Twitter CEO Jack Dorsey on Tuesday conceded that the social-media titan made “a mistake” in locking The Post’s account and restricting the spread of its reporting on Hunter Biden’s overseas business dealings.
Dorsey made the near mea culpa during a Senate Judiciary Committee hearing in which he and Facebook founder Mark Zuckerberg were grilled over their companies’ outsize influence and perceived anti-conservative bias.
“We recognize it as a mistake that we made, both in terms of the intention of the policy and also the enforcement action of not allowing people to share it publicly or privately,” said Dorsey, responding to a question from Republican Texas Sen. John Cornyn about The Post blackout.
Dorsey went on to say that the move was “corrected…within 24 hours,” when in fact the company refused to unlock The Post’s account unless the publication deleted its initial tweets to the Hunter Biden stories.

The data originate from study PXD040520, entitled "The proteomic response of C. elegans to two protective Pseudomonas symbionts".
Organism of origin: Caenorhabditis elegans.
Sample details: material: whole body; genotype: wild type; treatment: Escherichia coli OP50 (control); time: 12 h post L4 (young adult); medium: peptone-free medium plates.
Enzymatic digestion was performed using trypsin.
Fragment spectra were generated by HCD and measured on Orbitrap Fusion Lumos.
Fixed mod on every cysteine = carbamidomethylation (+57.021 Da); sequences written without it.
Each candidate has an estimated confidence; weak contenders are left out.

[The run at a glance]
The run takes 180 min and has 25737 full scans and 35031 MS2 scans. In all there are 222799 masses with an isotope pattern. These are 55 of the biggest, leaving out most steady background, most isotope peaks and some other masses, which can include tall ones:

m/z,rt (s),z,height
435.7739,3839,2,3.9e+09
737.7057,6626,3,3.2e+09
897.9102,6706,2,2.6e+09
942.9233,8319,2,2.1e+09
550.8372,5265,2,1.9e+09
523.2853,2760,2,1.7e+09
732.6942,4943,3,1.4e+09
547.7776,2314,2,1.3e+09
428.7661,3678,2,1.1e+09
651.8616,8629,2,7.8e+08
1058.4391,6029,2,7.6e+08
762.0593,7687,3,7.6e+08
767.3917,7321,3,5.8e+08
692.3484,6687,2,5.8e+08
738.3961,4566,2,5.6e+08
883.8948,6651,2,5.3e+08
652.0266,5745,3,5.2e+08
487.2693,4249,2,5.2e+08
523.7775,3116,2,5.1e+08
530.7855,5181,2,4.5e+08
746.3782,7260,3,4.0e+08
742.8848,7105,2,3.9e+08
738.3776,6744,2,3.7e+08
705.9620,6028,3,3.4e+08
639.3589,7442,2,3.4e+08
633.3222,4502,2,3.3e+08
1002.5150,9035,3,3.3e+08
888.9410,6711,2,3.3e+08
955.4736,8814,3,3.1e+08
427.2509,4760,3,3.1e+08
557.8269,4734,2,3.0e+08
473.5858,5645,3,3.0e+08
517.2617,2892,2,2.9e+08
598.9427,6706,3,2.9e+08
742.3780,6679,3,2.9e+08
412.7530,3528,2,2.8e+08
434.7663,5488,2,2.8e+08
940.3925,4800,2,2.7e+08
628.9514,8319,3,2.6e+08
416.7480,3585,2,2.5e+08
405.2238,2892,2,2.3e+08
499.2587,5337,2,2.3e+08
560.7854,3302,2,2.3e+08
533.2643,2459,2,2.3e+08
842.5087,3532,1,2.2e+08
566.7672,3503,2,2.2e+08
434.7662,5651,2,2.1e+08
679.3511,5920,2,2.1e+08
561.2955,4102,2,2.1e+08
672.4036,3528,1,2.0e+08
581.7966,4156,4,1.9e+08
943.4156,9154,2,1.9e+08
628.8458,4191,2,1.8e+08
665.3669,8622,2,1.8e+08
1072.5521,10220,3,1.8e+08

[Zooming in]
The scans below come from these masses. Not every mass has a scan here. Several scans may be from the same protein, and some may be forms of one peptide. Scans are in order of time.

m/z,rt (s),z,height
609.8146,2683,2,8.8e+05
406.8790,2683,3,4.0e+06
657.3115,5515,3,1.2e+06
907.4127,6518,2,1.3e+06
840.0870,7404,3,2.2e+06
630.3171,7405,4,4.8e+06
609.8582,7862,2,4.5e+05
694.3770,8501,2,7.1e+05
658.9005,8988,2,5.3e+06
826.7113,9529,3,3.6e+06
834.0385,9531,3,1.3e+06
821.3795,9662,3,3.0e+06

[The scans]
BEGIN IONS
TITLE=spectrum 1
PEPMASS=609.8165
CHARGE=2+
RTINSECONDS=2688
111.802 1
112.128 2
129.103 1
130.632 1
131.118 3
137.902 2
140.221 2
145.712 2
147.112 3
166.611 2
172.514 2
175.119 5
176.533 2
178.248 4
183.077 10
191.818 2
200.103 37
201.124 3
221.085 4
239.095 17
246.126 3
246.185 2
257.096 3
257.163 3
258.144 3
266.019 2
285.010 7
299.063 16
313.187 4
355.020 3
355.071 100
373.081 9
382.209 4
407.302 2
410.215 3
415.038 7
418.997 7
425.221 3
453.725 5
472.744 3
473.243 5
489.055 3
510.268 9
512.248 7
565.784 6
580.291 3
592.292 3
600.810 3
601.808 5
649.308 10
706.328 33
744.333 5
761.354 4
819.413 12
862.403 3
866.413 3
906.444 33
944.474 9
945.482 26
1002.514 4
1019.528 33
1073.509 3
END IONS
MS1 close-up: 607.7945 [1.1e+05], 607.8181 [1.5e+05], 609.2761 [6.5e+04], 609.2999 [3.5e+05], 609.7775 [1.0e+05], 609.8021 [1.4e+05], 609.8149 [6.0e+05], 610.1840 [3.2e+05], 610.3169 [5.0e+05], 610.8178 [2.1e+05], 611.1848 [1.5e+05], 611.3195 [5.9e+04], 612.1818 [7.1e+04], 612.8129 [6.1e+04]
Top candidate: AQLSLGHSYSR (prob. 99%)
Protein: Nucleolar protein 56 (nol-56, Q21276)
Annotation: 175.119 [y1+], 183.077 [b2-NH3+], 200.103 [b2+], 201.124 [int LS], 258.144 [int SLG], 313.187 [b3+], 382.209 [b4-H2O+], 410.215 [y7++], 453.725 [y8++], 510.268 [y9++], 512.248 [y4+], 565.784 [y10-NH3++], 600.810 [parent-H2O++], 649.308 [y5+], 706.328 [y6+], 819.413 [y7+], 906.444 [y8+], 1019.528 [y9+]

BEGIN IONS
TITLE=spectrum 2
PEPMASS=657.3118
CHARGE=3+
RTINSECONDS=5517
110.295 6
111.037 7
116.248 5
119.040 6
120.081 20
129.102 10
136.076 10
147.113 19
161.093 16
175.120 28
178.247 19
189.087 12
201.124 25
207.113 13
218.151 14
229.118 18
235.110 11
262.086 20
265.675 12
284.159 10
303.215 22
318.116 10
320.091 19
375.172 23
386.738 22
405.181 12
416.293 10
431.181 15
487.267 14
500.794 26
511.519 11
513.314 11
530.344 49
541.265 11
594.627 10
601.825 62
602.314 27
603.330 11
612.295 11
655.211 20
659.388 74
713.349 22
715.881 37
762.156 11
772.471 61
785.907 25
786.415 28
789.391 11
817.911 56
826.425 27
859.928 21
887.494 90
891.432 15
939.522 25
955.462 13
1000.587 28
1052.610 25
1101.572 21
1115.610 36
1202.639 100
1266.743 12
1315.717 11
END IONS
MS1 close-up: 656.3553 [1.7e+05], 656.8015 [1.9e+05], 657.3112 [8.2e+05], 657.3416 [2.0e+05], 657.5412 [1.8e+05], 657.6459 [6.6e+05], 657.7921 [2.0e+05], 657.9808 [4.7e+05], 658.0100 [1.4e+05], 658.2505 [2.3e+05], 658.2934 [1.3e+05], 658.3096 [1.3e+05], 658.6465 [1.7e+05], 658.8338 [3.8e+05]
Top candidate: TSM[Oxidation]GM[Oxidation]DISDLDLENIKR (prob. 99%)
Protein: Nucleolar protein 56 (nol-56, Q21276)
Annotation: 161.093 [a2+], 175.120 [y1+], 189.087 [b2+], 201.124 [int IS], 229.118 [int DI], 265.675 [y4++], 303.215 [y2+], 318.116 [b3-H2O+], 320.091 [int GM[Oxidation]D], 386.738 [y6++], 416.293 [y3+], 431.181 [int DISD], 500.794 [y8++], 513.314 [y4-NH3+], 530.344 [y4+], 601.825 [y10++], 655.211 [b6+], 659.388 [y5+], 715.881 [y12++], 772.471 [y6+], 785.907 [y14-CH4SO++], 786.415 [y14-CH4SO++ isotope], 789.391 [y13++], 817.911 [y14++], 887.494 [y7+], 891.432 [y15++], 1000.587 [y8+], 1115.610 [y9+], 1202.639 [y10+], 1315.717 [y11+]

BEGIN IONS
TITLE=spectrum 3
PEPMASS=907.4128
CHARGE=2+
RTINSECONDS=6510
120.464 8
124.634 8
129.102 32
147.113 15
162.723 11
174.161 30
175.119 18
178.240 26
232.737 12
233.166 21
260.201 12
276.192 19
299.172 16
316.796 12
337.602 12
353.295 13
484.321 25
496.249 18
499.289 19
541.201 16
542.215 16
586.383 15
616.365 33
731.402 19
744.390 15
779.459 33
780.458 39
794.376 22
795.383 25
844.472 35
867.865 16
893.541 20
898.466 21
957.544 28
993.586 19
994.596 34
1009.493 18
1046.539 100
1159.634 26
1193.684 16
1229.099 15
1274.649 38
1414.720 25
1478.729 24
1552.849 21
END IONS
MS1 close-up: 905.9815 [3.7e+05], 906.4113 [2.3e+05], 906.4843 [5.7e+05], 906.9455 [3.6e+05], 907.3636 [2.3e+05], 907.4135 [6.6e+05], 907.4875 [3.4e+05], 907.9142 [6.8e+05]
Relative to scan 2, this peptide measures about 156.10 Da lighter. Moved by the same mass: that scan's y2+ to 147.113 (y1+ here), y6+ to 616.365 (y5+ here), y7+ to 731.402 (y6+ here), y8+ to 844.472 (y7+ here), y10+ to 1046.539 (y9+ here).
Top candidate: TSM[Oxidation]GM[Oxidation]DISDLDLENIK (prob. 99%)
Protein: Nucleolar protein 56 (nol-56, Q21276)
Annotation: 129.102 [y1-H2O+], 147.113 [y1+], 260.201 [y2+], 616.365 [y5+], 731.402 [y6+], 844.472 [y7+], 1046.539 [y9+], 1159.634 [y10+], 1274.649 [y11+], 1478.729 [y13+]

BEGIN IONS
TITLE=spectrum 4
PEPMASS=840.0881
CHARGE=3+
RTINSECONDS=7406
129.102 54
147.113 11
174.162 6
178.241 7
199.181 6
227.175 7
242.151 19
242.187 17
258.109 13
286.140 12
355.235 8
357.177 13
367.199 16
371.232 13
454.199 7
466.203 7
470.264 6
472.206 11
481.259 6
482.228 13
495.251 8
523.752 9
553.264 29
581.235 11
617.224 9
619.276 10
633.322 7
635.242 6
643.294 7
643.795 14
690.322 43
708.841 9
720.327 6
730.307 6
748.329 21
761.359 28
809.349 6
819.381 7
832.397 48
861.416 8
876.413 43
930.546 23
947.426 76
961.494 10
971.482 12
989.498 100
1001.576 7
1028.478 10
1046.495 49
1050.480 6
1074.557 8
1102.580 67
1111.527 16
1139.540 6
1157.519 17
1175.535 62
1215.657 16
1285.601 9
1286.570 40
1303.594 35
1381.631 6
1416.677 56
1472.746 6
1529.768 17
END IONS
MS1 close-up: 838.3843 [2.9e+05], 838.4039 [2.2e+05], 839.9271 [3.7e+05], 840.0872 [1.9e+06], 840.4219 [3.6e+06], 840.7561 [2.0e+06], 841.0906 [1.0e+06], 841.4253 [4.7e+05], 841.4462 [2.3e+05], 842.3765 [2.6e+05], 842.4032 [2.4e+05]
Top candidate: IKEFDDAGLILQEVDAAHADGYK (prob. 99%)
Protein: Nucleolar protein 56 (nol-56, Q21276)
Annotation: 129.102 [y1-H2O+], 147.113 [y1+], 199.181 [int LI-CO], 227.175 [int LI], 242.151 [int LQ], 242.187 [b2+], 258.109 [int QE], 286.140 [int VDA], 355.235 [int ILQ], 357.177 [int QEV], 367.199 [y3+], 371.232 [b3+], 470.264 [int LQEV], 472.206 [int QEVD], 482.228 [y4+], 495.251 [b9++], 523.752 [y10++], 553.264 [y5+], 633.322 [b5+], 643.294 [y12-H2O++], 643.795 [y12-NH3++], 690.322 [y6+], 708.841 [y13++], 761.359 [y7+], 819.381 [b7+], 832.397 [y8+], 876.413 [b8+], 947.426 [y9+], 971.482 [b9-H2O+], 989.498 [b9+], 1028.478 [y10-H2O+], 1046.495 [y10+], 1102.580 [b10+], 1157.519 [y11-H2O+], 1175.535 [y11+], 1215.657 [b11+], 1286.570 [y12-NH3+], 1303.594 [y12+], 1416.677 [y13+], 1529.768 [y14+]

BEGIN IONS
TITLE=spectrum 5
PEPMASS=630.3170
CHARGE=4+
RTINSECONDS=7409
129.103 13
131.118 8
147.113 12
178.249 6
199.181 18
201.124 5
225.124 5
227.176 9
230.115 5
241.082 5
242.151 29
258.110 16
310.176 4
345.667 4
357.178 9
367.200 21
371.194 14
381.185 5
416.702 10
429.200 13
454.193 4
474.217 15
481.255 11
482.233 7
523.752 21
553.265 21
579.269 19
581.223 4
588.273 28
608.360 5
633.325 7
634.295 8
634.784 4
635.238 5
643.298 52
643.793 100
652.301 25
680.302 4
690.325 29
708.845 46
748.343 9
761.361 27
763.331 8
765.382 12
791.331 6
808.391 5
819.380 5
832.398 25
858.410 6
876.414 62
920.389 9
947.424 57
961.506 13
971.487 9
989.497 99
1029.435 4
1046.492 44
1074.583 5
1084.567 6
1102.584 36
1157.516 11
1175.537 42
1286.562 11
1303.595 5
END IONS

Twitter only caved and unlocked The Post’s account after a two-week stalemate — during which the account actually gained followers.
Dorsey also conceded that Twitter’s application of its since-amended hacked materials policy to justify the censorship — even though The Post’s articles explicitly stated that the information was sourced from a legally-abandoned laptop formerly owned by Biden — was a hasty decision not based on any hard evidence.
“We made a quick interpretation, using no other evidence, that the materials in the article were obtained through hacking and, according to our policy, we blocked them from being spread,” he said separately during his opening remarks.
Dorsey also faced fastballs throughout the day from Committee Chairman Sen. Lindsey Graham (R-SC) and Sen. Ted Cruz (R-Tex.), who also lambasted Dorsey during a previous hearing last month.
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